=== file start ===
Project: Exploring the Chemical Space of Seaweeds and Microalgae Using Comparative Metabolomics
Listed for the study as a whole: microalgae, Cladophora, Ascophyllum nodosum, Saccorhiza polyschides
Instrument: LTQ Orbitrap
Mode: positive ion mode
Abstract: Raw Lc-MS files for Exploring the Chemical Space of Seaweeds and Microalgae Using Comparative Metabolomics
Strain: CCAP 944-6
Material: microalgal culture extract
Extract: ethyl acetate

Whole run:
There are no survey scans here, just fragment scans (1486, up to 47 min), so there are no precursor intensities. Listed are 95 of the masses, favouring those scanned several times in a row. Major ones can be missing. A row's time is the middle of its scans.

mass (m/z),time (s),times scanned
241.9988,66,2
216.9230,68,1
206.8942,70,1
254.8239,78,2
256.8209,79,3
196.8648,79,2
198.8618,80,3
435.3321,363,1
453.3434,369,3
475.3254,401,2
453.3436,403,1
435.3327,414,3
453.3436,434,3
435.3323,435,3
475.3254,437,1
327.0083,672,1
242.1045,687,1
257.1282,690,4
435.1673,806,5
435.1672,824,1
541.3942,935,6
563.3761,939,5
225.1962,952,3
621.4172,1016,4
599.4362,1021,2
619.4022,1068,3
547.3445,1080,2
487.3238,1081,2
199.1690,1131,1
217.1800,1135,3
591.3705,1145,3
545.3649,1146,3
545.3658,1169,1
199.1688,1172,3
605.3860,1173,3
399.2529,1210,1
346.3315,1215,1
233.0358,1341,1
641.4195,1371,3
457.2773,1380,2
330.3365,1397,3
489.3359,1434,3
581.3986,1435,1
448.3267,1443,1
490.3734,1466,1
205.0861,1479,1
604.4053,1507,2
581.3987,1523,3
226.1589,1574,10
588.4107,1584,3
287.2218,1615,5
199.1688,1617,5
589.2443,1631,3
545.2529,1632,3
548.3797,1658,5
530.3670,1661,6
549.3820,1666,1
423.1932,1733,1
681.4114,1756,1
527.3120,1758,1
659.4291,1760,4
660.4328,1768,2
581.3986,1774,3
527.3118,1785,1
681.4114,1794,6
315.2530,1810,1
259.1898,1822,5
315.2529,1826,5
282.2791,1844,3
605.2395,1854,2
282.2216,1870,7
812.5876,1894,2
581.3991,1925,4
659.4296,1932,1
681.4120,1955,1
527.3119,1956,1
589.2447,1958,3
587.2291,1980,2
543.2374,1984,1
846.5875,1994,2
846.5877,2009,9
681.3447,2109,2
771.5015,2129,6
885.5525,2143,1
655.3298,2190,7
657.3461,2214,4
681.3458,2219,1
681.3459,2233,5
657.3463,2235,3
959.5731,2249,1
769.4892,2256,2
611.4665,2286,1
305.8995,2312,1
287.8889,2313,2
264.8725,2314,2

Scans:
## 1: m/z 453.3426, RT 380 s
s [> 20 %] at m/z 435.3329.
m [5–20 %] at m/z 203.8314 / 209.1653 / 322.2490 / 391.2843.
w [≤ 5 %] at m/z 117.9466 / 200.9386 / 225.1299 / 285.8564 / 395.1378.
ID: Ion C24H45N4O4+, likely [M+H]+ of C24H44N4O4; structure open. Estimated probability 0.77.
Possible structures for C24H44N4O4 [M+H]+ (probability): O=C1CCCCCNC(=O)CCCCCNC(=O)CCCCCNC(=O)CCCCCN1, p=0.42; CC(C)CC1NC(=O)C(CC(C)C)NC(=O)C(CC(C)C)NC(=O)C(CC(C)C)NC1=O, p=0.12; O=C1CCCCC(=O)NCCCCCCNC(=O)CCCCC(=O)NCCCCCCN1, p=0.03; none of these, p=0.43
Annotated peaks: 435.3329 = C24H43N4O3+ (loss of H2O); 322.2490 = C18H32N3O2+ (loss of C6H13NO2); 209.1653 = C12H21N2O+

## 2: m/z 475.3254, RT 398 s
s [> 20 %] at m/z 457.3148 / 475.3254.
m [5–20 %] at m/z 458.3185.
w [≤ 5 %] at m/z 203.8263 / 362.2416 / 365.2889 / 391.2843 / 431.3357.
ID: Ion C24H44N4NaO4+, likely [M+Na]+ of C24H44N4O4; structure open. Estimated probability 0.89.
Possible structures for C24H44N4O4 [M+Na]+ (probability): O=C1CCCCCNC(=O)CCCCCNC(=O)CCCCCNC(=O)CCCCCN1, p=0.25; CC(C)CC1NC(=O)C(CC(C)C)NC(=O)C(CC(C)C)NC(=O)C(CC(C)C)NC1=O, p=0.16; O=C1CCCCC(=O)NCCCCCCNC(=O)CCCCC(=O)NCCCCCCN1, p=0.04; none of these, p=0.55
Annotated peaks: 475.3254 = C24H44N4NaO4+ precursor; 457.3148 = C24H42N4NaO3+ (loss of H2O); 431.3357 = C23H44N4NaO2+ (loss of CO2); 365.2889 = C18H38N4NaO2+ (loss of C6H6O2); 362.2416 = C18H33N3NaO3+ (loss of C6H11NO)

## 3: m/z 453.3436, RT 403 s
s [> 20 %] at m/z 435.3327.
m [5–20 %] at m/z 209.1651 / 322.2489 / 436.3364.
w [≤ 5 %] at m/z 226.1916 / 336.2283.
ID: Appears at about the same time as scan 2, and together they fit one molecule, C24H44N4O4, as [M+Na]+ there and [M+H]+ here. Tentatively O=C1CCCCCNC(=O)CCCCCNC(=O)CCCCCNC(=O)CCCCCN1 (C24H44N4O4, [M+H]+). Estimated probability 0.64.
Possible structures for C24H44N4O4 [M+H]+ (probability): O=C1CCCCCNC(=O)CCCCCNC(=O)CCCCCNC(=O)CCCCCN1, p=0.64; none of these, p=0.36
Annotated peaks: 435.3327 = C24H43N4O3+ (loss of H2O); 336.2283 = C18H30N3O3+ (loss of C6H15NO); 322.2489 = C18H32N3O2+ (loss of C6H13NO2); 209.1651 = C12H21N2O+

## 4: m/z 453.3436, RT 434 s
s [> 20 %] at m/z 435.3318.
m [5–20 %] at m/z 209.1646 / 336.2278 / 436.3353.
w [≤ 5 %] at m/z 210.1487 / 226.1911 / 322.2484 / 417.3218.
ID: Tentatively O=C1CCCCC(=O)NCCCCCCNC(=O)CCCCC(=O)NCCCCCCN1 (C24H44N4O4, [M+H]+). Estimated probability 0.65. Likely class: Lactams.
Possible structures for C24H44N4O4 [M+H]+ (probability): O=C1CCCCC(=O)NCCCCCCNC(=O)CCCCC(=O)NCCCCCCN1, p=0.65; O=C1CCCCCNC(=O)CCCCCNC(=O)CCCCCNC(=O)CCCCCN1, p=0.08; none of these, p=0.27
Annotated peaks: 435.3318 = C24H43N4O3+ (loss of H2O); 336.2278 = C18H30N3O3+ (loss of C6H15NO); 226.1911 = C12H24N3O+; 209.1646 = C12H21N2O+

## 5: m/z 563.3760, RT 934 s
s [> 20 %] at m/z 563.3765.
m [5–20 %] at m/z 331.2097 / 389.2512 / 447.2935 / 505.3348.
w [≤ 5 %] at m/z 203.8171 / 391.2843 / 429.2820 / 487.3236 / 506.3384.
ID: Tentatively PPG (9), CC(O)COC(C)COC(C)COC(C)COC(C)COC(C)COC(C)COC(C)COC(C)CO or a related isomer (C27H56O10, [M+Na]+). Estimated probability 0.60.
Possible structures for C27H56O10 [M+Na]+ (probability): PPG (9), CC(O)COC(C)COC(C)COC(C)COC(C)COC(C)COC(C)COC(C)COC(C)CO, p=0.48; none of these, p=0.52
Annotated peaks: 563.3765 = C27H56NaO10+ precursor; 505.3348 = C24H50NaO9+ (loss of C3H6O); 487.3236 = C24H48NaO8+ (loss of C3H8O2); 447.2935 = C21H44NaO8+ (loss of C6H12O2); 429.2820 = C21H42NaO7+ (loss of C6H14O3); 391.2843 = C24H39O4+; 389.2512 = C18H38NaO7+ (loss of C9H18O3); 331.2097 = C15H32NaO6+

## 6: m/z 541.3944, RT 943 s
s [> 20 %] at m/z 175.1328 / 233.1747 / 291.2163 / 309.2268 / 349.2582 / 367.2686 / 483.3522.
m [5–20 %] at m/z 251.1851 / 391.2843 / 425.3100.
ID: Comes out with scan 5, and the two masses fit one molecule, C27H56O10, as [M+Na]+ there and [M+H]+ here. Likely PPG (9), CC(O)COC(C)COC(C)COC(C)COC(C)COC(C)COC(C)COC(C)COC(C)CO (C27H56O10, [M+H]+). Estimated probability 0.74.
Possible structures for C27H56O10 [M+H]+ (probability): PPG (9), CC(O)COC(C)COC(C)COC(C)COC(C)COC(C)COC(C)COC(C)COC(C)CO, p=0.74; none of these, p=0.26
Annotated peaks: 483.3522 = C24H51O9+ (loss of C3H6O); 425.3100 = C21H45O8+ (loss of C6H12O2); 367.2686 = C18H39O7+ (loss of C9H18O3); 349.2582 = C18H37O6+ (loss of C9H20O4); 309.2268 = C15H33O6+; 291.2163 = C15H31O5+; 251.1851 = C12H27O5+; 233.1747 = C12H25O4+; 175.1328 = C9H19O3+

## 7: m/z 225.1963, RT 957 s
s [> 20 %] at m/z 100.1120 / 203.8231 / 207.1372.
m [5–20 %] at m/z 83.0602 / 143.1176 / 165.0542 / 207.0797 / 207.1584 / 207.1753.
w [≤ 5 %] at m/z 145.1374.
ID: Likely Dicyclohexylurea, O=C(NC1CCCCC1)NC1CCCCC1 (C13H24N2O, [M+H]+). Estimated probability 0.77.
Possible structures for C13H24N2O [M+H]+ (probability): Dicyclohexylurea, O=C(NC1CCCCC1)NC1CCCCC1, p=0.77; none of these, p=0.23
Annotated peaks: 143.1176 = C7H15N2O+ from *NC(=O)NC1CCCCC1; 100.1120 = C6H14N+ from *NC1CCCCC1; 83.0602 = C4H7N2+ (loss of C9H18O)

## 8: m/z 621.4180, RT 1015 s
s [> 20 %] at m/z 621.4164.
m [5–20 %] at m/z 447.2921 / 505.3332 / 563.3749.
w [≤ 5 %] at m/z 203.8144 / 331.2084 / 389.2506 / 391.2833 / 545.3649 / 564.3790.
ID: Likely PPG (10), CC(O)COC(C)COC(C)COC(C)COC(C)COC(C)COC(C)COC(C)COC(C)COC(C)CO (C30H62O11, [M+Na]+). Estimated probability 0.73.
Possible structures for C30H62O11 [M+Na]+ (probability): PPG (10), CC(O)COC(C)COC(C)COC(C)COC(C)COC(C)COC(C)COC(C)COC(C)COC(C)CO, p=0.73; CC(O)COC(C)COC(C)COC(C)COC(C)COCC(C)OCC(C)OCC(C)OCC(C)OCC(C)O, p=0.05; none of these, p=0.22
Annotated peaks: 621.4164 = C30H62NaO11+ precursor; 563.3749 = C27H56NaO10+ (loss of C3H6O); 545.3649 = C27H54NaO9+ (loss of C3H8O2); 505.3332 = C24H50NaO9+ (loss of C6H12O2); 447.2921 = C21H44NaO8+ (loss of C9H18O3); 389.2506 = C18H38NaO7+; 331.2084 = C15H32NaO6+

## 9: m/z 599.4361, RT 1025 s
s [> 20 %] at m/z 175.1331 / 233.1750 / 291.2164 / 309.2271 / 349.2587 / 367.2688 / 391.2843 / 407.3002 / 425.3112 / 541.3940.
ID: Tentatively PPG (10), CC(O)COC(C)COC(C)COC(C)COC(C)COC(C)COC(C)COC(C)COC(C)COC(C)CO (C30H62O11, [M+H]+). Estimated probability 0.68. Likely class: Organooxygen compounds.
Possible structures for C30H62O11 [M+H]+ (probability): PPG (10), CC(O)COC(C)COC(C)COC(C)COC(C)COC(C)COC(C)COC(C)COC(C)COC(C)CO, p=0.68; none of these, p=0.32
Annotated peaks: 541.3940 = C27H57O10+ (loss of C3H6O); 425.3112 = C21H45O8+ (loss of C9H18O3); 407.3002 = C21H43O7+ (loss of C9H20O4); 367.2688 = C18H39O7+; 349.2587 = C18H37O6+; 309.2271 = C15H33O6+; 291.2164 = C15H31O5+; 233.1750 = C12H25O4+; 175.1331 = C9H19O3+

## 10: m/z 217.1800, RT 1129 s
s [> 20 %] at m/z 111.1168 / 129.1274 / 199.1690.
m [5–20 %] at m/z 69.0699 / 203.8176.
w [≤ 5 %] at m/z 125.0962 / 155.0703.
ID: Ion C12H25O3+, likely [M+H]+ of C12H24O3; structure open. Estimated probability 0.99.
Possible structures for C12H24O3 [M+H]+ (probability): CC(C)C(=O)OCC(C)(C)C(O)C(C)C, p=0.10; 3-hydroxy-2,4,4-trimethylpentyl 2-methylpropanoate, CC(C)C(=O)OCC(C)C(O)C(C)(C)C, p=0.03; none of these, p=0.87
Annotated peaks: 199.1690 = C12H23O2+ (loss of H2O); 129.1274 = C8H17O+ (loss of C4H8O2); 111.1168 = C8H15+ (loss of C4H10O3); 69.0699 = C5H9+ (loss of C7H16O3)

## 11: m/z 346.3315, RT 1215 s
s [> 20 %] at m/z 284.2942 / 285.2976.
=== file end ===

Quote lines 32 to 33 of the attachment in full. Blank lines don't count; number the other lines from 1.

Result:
541.3942,935,6
563.3761,939,5